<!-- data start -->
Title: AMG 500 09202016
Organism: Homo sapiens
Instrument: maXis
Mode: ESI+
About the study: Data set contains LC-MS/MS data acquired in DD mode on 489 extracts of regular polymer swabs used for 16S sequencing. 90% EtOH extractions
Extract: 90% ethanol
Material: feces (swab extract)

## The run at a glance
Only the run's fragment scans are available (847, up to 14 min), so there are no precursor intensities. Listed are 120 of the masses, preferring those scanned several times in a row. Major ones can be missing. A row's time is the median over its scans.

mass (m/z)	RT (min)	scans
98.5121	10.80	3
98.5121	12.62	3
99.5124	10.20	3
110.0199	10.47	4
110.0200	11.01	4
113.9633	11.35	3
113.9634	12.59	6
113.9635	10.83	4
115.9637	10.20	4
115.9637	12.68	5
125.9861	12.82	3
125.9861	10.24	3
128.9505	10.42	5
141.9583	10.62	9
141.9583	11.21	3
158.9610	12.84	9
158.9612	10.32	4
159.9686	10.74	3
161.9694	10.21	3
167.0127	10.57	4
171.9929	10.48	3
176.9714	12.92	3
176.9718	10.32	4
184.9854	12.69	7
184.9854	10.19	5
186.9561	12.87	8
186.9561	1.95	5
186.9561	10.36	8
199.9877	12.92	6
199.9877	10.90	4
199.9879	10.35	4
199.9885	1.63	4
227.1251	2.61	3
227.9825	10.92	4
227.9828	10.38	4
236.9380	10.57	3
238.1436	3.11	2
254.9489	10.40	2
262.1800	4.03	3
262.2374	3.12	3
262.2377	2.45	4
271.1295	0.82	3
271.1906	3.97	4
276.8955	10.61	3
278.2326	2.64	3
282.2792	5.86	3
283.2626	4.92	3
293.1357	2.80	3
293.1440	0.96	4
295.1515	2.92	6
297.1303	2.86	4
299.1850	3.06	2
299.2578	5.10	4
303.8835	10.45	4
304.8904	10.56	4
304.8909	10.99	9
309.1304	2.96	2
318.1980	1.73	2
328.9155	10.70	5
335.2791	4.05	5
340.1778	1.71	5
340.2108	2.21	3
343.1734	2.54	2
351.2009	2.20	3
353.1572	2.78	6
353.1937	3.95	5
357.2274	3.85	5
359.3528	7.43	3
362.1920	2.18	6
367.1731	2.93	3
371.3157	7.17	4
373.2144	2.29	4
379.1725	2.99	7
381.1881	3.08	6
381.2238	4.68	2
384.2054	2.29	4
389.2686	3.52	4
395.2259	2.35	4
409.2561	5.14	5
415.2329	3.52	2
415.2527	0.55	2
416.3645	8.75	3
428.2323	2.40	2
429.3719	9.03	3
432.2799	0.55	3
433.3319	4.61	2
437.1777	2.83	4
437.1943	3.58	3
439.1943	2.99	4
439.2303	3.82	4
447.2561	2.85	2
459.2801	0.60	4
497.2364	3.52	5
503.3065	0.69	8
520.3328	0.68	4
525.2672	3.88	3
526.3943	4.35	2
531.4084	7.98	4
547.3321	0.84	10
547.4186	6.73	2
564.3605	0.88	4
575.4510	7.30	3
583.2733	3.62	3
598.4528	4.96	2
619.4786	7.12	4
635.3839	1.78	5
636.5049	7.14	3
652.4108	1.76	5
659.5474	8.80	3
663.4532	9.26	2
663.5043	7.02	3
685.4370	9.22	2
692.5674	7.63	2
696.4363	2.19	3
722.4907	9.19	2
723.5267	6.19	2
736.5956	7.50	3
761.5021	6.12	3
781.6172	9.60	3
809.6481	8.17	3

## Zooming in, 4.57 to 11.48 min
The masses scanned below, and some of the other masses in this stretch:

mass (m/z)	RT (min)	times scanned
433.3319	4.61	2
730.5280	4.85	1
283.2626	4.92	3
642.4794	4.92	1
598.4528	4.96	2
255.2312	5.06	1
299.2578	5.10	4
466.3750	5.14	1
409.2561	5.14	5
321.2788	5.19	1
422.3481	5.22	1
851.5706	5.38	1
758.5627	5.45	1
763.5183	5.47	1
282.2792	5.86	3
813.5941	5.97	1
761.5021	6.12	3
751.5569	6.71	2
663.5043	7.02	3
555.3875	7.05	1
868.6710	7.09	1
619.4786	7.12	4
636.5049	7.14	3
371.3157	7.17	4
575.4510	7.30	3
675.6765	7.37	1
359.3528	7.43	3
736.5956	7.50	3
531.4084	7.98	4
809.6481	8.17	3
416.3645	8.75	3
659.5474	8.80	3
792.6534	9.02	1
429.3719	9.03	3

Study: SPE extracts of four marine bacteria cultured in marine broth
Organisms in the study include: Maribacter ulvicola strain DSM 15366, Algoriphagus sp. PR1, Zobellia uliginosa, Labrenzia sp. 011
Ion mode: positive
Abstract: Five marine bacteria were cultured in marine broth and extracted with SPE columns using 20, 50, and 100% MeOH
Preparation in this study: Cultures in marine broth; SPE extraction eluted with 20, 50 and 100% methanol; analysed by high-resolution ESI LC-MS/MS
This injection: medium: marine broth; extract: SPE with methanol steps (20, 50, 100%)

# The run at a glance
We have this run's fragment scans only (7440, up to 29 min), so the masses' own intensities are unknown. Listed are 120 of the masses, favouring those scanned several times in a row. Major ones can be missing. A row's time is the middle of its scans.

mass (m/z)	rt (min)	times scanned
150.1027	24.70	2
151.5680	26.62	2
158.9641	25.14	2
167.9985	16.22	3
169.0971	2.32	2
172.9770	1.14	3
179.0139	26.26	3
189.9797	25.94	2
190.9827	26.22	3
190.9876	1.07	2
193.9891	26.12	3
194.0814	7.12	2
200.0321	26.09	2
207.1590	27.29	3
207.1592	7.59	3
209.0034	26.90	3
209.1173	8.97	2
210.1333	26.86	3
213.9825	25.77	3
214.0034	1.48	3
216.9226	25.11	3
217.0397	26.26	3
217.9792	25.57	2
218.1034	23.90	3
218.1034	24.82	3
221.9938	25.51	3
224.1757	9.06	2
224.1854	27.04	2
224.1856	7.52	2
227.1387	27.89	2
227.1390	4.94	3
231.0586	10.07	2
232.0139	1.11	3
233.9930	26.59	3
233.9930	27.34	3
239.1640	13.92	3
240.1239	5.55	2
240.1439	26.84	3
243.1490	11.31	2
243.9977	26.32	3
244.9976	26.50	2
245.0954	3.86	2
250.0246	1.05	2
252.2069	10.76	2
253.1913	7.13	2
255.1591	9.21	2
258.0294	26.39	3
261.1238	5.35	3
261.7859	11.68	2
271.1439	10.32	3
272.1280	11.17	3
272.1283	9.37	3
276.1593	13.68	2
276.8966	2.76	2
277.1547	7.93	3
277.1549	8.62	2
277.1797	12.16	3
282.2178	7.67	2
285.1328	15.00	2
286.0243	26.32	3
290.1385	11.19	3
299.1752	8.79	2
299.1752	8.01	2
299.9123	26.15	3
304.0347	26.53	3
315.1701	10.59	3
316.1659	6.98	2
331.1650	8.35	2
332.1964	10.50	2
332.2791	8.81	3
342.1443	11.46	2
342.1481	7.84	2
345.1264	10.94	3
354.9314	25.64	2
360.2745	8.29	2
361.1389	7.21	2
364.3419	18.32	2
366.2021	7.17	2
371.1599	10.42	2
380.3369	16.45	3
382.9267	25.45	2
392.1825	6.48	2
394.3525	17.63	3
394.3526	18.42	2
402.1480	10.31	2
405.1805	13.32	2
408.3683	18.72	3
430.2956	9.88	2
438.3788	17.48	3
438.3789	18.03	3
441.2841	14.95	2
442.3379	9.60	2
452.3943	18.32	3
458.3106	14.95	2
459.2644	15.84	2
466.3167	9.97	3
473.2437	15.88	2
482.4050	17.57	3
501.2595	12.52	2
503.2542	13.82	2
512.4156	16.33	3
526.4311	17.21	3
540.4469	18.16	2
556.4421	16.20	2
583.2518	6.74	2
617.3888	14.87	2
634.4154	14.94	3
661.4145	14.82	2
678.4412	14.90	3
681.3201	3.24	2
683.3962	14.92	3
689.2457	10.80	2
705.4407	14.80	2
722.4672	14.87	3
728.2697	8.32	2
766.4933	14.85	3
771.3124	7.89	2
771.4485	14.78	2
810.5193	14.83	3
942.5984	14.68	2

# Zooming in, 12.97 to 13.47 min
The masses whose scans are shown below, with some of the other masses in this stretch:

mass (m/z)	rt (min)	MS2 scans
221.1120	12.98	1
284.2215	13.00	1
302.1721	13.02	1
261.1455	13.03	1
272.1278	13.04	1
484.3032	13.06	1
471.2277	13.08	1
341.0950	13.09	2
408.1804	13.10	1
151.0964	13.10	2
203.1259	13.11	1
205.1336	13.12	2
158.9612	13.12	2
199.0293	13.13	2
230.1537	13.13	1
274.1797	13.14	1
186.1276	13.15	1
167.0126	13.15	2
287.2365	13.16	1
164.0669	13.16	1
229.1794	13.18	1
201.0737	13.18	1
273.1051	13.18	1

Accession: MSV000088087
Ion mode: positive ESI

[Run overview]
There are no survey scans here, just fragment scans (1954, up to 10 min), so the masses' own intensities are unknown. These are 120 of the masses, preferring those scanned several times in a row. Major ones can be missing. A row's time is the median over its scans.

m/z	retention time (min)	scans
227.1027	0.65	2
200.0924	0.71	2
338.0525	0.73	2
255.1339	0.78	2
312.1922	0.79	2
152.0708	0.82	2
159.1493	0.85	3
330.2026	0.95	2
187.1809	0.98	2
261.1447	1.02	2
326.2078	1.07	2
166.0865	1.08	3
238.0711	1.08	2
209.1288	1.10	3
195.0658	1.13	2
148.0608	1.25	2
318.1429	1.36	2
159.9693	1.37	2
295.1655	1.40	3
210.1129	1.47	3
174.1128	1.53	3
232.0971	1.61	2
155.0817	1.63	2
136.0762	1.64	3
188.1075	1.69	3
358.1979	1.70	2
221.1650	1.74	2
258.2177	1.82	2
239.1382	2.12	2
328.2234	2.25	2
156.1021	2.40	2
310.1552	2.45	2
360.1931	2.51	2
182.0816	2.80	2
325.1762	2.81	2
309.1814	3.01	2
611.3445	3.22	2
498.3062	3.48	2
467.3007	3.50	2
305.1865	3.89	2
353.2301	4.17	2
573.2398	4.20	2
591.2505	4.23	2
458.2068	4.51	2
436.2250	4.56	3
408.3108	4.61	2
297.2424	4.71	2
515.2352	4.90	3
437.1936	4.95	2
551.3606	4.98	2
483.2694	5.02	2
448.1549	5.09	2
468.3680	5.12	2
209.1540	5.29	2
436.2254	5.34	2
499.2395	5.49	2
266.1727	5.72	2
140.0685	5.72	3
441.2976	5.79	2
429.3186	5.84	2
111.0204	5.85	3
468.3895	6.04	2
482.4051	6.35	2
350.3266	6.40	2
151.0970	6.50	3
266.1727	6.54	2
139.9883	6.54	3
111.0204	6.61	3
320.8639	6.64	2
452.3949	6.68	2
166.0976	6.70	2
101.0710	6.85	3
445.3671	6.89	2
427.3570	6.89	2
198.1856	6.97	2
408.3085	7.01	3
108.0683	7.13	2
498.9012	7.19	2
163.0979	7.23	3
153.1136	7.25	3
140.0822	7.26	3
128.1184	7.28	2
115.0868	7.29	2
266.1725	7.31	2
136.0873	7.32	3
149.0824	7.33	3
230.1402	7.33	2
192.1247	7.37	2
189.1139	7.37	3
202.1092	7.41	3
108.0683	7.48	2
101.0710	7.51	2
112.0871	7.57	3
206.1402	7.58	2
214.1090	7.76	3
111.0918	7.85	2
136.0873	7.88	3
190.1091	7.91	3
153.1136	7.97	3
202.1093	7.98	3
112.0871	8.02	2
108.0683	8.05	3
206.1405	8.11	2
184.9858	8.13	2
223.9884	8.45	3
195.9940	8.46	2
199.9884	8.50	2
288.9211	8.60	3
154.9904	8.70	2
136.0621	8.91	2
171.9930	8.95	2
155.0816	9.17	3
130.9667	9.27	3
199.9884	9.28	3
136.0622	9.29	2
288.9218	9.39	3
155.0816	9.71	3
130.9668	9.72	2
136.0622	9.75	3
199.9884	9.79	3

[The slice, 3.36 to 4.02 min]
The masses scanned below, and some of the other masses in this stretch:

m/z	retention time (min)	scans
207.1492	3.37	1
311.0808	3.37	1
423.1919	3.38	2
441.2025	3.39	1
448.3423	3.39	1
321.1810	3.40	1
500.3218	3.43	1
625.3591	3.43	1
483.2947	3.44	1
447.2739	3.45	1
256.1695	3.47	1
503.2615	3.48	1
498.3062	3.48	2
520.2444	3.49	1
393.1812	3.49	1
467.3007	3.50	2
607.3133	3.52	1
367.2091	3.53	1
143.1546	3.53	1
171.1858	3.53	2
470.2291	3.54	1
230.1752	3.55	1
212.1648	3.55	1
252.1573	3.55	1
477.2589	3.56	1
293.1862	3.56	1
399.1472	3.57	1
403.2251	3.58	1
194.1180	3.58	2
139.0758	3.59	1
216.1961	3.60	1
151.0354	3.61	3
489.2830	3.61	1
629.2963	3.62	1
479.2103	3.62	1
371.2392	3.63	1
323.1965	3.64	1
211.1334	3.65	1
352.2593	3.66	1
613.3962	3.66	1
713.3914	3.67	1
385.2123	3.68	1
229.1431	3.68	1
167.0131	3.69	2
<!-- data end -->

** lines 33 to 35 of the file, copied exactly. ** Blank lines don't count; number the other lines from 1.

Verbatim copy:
176.9718	10.32	4
184.9854	12.69	7
184.9854	10.19	5